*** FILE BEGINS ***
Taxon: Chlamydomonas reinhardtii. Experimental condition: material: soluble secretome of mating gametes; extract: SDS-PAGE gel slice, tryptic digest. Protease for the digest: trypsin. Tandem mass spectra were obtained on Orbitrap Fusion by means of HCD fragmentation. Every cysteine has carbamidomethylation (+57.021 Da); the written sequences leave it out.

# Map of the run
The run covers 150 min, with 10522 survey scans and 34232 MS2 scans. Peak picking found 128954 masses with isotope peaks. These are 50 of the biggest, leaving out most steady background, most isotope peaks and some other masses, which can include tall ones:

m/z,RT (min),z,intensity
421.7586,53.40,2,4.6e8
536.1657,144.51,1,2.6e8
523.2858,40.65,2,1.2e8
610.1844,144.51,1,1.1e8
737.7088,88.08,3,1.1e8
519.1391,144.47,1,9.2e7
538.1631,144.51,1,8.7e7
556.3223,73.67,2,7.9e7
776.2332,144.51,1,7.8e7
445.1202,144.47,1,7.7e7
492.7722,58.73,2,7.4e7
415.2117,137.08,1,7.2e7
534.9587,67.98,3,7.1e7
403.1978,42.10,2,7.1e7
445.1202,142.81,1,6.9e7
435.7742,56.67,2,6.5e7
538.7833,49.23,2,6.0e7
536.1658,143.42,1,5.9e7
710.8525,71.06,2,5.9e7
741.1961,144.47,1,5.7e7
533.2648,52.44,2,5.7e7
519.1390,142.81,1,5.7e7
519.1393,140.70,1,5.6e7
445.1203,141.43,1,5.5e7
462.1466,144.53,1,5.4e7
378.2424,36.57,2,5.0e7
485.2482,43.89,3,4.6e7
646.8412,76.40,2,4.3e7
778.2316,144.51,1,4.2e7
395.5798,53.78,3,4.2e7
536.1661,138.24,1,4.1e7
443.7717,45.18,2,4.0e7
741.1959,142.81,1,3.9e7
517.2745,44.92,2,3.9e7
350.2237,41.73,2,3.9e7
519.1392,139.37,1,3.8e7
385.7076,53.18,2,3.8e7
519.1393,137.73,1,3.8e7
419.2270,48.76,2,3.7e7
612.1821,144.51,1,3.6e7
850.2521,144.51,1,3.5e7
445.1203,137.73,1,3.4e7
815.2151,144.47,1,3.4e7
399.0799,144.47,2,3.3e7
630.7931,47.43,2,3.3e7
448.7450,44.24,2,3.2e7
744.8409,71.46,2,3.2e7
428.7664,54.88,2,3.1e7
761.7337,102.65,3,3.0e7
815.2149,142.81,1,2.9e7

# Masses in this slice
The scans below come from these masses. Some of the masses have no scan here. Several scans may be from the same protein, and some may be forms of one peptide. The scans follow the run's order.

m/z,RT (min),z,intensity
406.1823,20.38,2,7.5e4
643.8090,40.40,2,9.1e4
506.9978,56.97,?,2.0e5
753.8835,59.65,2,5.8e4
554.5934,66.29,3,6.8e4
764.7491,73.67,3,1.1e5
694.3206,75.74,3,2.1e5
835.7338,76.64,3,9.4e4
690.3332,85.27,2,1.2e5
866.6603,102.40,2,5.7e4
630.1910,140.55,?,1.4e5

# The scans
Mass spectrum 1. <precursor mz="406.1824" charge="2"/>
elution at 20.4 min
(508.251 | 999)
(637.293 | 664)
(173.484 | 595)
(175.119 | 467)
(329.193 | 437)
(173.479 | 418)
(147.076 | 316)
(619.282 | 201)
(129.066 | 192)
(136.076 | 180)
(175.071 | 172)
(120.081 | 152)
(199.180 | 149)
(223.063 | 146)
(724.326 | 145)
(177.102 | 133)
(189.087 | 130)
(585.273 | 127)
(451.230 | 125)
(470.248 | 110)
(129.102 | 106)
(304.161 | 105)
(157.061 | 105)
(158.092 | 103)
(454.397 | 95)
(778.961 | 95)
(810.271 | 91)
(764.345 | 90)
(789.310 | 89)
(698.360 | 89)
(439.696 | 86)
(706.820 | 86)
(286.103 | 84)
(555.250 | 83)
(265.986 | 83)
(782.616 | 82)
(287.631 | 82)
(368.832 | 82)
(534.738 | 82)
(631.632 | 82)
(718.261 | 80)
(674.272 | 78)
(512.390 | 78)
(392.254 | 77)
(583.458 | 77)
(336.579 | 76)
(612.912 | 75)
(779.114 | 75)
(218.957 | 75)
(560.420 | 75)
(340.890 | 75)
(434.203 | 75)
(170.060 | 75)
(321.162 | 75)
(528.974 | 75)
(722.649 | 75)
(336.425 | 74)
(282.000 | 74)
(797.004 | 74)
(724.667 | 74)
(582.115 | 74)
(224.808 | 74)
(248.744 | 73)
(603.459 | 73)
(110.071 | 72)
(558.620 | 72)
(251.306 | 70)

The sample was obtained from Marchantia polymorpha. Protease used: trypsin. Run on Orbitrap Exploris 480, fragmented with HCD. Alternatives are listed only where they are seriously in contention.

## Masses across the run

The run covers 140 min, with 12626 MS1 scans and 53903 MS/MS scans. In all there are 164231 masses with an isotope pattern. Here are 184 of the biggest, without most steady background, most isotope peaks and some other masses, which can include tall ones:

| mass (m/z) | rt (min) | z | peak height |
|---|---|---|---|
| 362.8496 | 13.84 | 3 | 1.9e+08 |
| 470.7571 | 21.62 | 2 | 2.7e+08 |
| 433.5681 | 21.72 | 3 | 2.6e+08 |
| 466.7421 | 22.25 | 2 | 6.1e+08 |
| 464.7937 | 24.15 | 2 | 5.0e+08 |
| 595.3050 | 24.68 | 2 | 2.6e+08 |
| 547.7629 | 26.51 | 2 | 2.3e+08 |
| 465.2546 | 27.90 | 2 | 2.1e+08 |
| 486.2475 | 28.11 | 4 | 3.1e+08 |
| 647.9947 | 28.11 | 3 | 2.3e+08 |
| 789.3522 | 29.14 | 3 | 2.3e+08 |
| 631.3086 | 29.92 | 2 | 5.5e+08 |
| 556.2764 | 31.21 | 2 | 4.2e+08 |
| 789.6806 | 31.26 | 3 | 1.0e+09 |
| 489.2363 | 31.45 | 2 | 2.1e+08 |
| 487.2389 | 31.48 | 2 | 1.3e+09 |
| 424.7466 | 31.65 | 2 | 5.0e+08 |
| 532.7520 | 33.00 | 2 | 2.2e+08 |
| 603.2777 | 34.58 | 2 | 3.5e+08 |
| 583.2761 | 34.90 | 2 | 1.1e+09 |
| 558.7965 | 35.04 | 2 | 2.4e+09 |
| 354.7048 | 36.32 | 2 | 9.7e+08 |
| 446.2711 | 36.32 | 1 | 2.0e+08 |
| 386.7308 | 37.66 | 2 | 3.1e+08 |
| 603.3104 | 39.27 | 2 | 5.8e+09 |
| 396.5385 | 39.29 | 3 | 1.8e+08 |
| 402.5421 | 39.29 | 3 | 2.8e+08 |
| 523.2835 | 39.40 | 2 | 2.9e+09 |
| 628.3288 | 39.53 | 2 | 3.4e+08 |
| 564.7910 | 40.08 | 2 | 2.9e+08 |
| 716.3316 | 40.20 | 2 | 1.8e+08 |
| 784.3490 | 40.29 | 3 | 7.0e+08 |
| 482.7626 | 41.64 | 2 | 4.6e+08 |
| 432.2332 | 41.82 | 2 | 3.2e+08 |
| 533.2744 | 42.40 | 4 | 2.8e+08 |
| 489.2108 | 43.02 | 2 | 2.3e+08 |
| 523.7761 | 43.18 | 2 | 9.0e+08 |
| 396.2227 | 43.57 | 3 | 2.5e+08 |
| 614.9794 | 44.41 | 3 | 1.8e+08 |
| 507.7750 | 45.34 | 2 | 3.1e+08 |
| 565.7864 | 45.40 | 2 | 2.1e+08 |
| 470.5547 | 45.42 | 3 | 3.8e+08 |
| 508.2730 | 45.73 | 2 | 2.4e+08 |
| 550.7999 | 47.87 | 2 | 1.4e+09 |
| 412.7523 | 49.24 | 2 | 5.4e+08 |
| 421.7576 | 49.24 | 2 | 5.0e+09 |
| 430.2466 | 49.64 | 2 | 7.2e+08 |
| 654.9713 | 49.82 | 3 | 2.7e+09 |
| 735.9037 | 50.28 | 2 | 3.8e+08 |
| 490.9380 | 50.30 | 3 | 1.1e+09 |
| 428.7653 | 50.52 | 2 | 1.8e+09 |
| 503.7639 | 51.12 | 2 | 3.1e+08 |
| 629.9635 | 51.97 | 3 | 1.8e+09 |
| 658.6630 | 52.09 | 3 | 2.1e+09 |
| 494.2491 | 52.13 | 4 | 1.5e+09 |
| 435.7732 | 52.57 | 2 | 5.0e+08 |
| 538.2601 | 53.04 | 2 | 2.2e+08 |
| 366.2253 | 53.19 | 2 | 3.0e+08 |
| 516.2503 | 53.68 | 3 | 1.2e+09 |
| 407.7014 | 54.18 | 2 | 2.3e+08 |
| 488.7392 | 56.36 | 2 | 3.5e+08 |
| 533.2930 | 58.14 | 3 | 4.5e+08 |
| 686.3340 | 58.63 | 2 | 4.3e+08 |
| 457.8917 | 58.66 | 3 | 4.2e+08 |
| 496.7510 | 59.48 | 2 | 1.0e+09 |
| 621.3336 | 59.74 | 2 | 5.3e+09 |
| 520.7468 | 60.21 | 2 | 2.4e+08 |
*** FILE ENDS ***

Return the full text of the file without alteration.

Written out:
Taxon: Chlamydomonas reinhardtii. Experimental condition: material: soluble secretome of mating gametes; extract: SDS-PAGE gel slice, tryptic digest. Protease for the digest: trypsin. Tandem mass spectra were obtained on Orbitrap Fusion by means of HCD fragmentation. Every cysteine has carbamidomethylation (+57.021 Da); the written sequences leave it out.

# Map of the run
The run covers 150 min, with 10522 survey scans and 34232 MS2 scans. Peak picking found 128954 masses with isotope peaks. These are 50 of the biggest, leaving out most steady background, most isotope peaks and some other masses, which can include tall ones:

m/z,RT (min),z,intensity
421.7586,53.40,2,4.6e8
536.1657,144.51,1,2.6e8
523.2858,40.65,2,1.2e8
610.1844,144.51,1,1.1e8
737.7088,88.08,3,1.1e8
519.1391,144.47,1,9.2e7
538.1631,144.51,1,8.7e7
556.3223,73.67,2,7.9e7
776.2332,144.51,1,7.8e7
445.1202,144.47,1,7.7e7
492.7722,58.73,2,7.4e7
415.2117,137.08,1,7.2e7
534.9587,67.98,3,7.1e7
403.1978,42.10,2,7.1e7
445.1202,142.81,1,6.9e7
435.7742,56.67,2,6.5e7
538.7833,49.23,2,6.0e7
536.1658,143.42,1,5.9e7
710.8525,71.06,2,5.9e7
741.1961,144.47,1,5.7e7
533.2648,52.44,2,5.7e7
519.1390,142.81,1,5.7e7
519.1393,140.70,1,5.6e7
445.1203,141.43,1,5.5e7
462.1466,144.53,1,5.4e7
378.2424,36.57,2,5.0e7
485.2482,43.89,3,4.6e7
646.8412,76.40,2,4.3e7
778.2316,144.51,1,4.2e7
395.5798,53.78,3,4.2e7
536.1661,138.24,1,4.1e7
443.7717,45.18,2,4.0e7
741.1959,142.81,1,3.9e7
517.2745,44.92,2,3.9e7
350.2237,41.73,2,3.9e7
519.1392,139.37,1,3.8e7
385.7076,53.18,2,3.8e7
519.1393,137.73,1,3.8e7
419.2270,48.76,2,3.7e7
612.1821,144.51,1,3.6e7
850.2521,144.51,1,3.5e7
445.1203,137.73,1,3.4e7
815.2151,144.47,1,3.4e7
399.0799,144.47,2,3.3e7
630.7931,47.43,2,3.3e7
448.7450,44.24,2,3.2e7
744.8409,71.46,2,3.2e7
428.7664,54.88,2,3.1e7
761.7337,102.65,3,3.0e7
815.2149,142.81,1,2.9e7

# Masses in this slice
The scans below come from these masses. Some of the masses have no scan here. Several scans may be from the same protein, and some may be forms of one peptide. The scans follow the run's order.

m/z,RT (min),z,intensity
406.1823,20.38,2,7.5e4
643.8090,40.40,2,9.1e4
506.9978,56.97,?,2.0e5
753.8835,59.65,2,5.8e4
554.5934,66.29,3,6.8e4
764.7491,73.67,3,1.1e5
694.3206,75.74,3,2.1e5
835.7338,76.64,3,9.4e4
690.3332,85.27,2,1.2e5
866.6603,102.40,2,5.7e4
630.1910,140.55,?,1.4e5

# The scans
Mass spectrum 1. <precursor mz="406.1824" charge="2"/>
elution at 20.4 min
(508.251 | 999)
(637.293 | 664)
(173.484 | 595)
(175.119 | 467)
(329.193 | 437)
(173.479 | 418)
(147.076 | 316)
(619.282 | 201)
(129.066 | 192)
(136.076 | 180)
(175.071 | 172)
(120.081 | 152)
(199.180 | 149)
(223.063 | 146)
(724.326 | 145)
(177.102 | 133)
(189.087 | 130)
(585.273 | 127)
(451.230 | 125)
(470.248 | 110)
(129.102 | 106)
(304.161 | 105)
(157.061 | 105)
(158.092 | 103)
(454.397 | 95)
(778.961 | 95)
(810.271 | 91)
(764.345 | 90)
(789.310 | 89)
(698.360 | 89)
(439.696 | 86)
(706.820 | 86)
(286.103 | 84)
(555.250 | 83)
(265.986 | 83)
(782.616 | 82)
(287.631 | 82)
(368.832 | 82)
(534.738 | 82)
(631.632 | 82)
(718.261 | 80)
(674.272 | 78)
(512.390 | 78)
(392.254 | 77)
(583.458 | 77)
(336.579 | 76)
(612.912 | 75)
(779.114 | 75)
(218.957 | 75)
(560.420 | 75)
(340.890 | 75)
(434.203 | 75)
(170.060 | 75)
(321.162 | 75)
(528.974 | 75)
(722.649 | 75)
(336.425 | 74)
(282.000 | 74)
(797.004 | 74)
(724.667 | 74)
(582.115 | 74)
(224.808 | 74)
(248.744 | 73)
(603.459 | 73)
(110.071 | 72)
(558.620 | 72)
(251.306 | 70)

The sample was obtained from Marchantia polymorpha. Protease used: trypsin. Run on Orbitrap Exploris 480, fragmented with HCD. Alternatives are listed only where they are seriously in contention.

## Masses across the run

The run covers 140 min, with 12626 MS1 scans and 53903 MS/MS scans. In all there are 164231 masses with an isotope pattern. Here are 184 of the biggest, without most steady background, most isotope peaks and some other masses, which can include tall ones:

| mass (m/z) | rt (min) | z | peak height |
|---|---|---|---|
| 362.8496 | 13.84 | 3 | 1.9e+08 |
| 470.7571 | 21.62 | 2 | 2.7e+08 |
| 433.5681 | 21.72 | 3 | 2.6e+08 |
| 466.7421 | 22.25 | 2 | 6.1e+08 |
| 464.7937 | 24.15 | 2 | 5.0e+08 |
| 595.3050 | 24.68 | 2 | 2.6e+08 |
| 547.7629 | 26.51 | 2 | 2.3e+08 |
| 465.2546 | 27.90 | 2 | 2.1e+08 |
| 486.2475 | 28.11 | 4 | 3.1e+08 |
| 647.9947 | 28.11 | 3 | 2.3e+08 |
| 789.3522 | 29.14 | 3 | 2.3e+08 |
| 631.3086 | 29.92 | 2 | 5.5e+08 |
| 556.2764 | 31.21 | 2 | 4.2e+08 |
| 789.6806 | 31.26 | 3 | 1.0e+09 |
| 489.2363 | 31.45 | 2 | 2.1e+08 |
| 487.2389 | 31.48 | 2 | 1.3e+09 |
| 424.7466 | 31.65 | 2 | 5.0e+08 |
| 532.7520 | 33.00 | 2 | 2.2e+08 |
| 603.2777 | 34.58 | 2 | 3.5e+08 |
| 583.2761 | 34.90 | 2 | 1.1e+09 |
| 558.7965 | 35.04 | 2 | 2.4e+09 |
| 354.7048 | 36.32 | 2 | 9.7e+08 |
| 446.2711 | 36.32 | 1 | 2.0e+08 |
| 386.7308 | 37.66 | 2 | 3.1e+08 |
| 603.3104 | 39.27 | 2 | 5.8e+09 |
| 396.5385 | 39.29 | 3 | 1.8e+08 |
| 402.5421 | 39.29 | 3 | 2.8e+08 |
| 523.2835 | 39.40 | 2 | 2.9e+09 |
| 628.3288 | 39.53 | 2 | 3.4e+08 |
| 564.7910 | 40.08 | 2 | 2.9e+08 |
| 716.3316 | 40.20 | 2 | 1.8e+08 |
| 784.3490 | 40.29 | 3 | 7.0e+08 |
| 482.7626 | 41.64 | 2 | 4.6e+08 |
| 432.2332 | 41.82 | 2 | 3.2e+08 |
| 533.2744 | 42.40 | 4 | 2.8e+08 |
| 489.2108 | 43.02 | 2 | 2.3e+08 |
| 523.7761 | 43.18 | 2 | 9.0e+08 |
| 396.2227 | 43.57 | 3 | 2.5e+08 |
| 614.9794 | 44.41 | 3 | 1.8e+08 |
| 507.7750 | 45.34 | 2 | 3.1e+08 |
| 565.7864 | 45.40 | 2 | 2.1e+08 |
| 470.5547 | 45.42 | 3 | 3.8e+08 |
| 508.2730 | 45.73 | 2 | 2.4e+08 |
| 550.7999 | 47.87 | 2 | 1.4e+09 |
| 412.7523 | 49.24 | 2 | 5.4e+08 |
| 421.7576 | 49.24 | 2 | 5.0e+09 |
| 430.2466 | 49.64 | 2 | 7.2e+08 |
| 654.9713 | 49.82 | 3 | 2.7e+09 |
| 735.9037 | 50.28 | 2 | 3.8e+08 |
| 490.9380 | 50.30 | 3 | 1.1e+09 |
| 428.7653 | 50.52 | 2 | 1.8e+09 |
| 503.7639 | 51.12 | 2 | 3.1e+08 |
| 629.9635 | 51.97 | 3 | 1.8e+09 |
| 658.6630 | 52.09 | 3 | 2.1e+09 |
| 494.2491 | 52.13 | 4 | 1.5e+09 |
| 435.7732 | 52.57 | 2 | 5.0e+08 |
| 538.2601 | 53.04 | 2 | 2.2e+08 |
| 366.2253 | 53.19 | 2 | 3.0e+08 |
| 516.2503 | 53.68 | 3 | 1.2e+09 |
| 407.7014 | 54.18 | 2 | 2.3e+08 |
| 488.7392 | 56.36 | 2 | 3.5e+08 |
| 533.2930 | 58.14 | 3 | 4.5e+08 |
| 686.3340 | 58.63 | 2 | 4.3e+08 |
| 457.8917 | 58.66 | 3 | 4.2e+08 |
| 496.7510 | 59.48 | 2 | 1.0e+09 |
| 621.3336 | 59.74 | 2 | 5.3e+09 |
| 520.7468 | 60.21 | 2 | 2.4e+08 |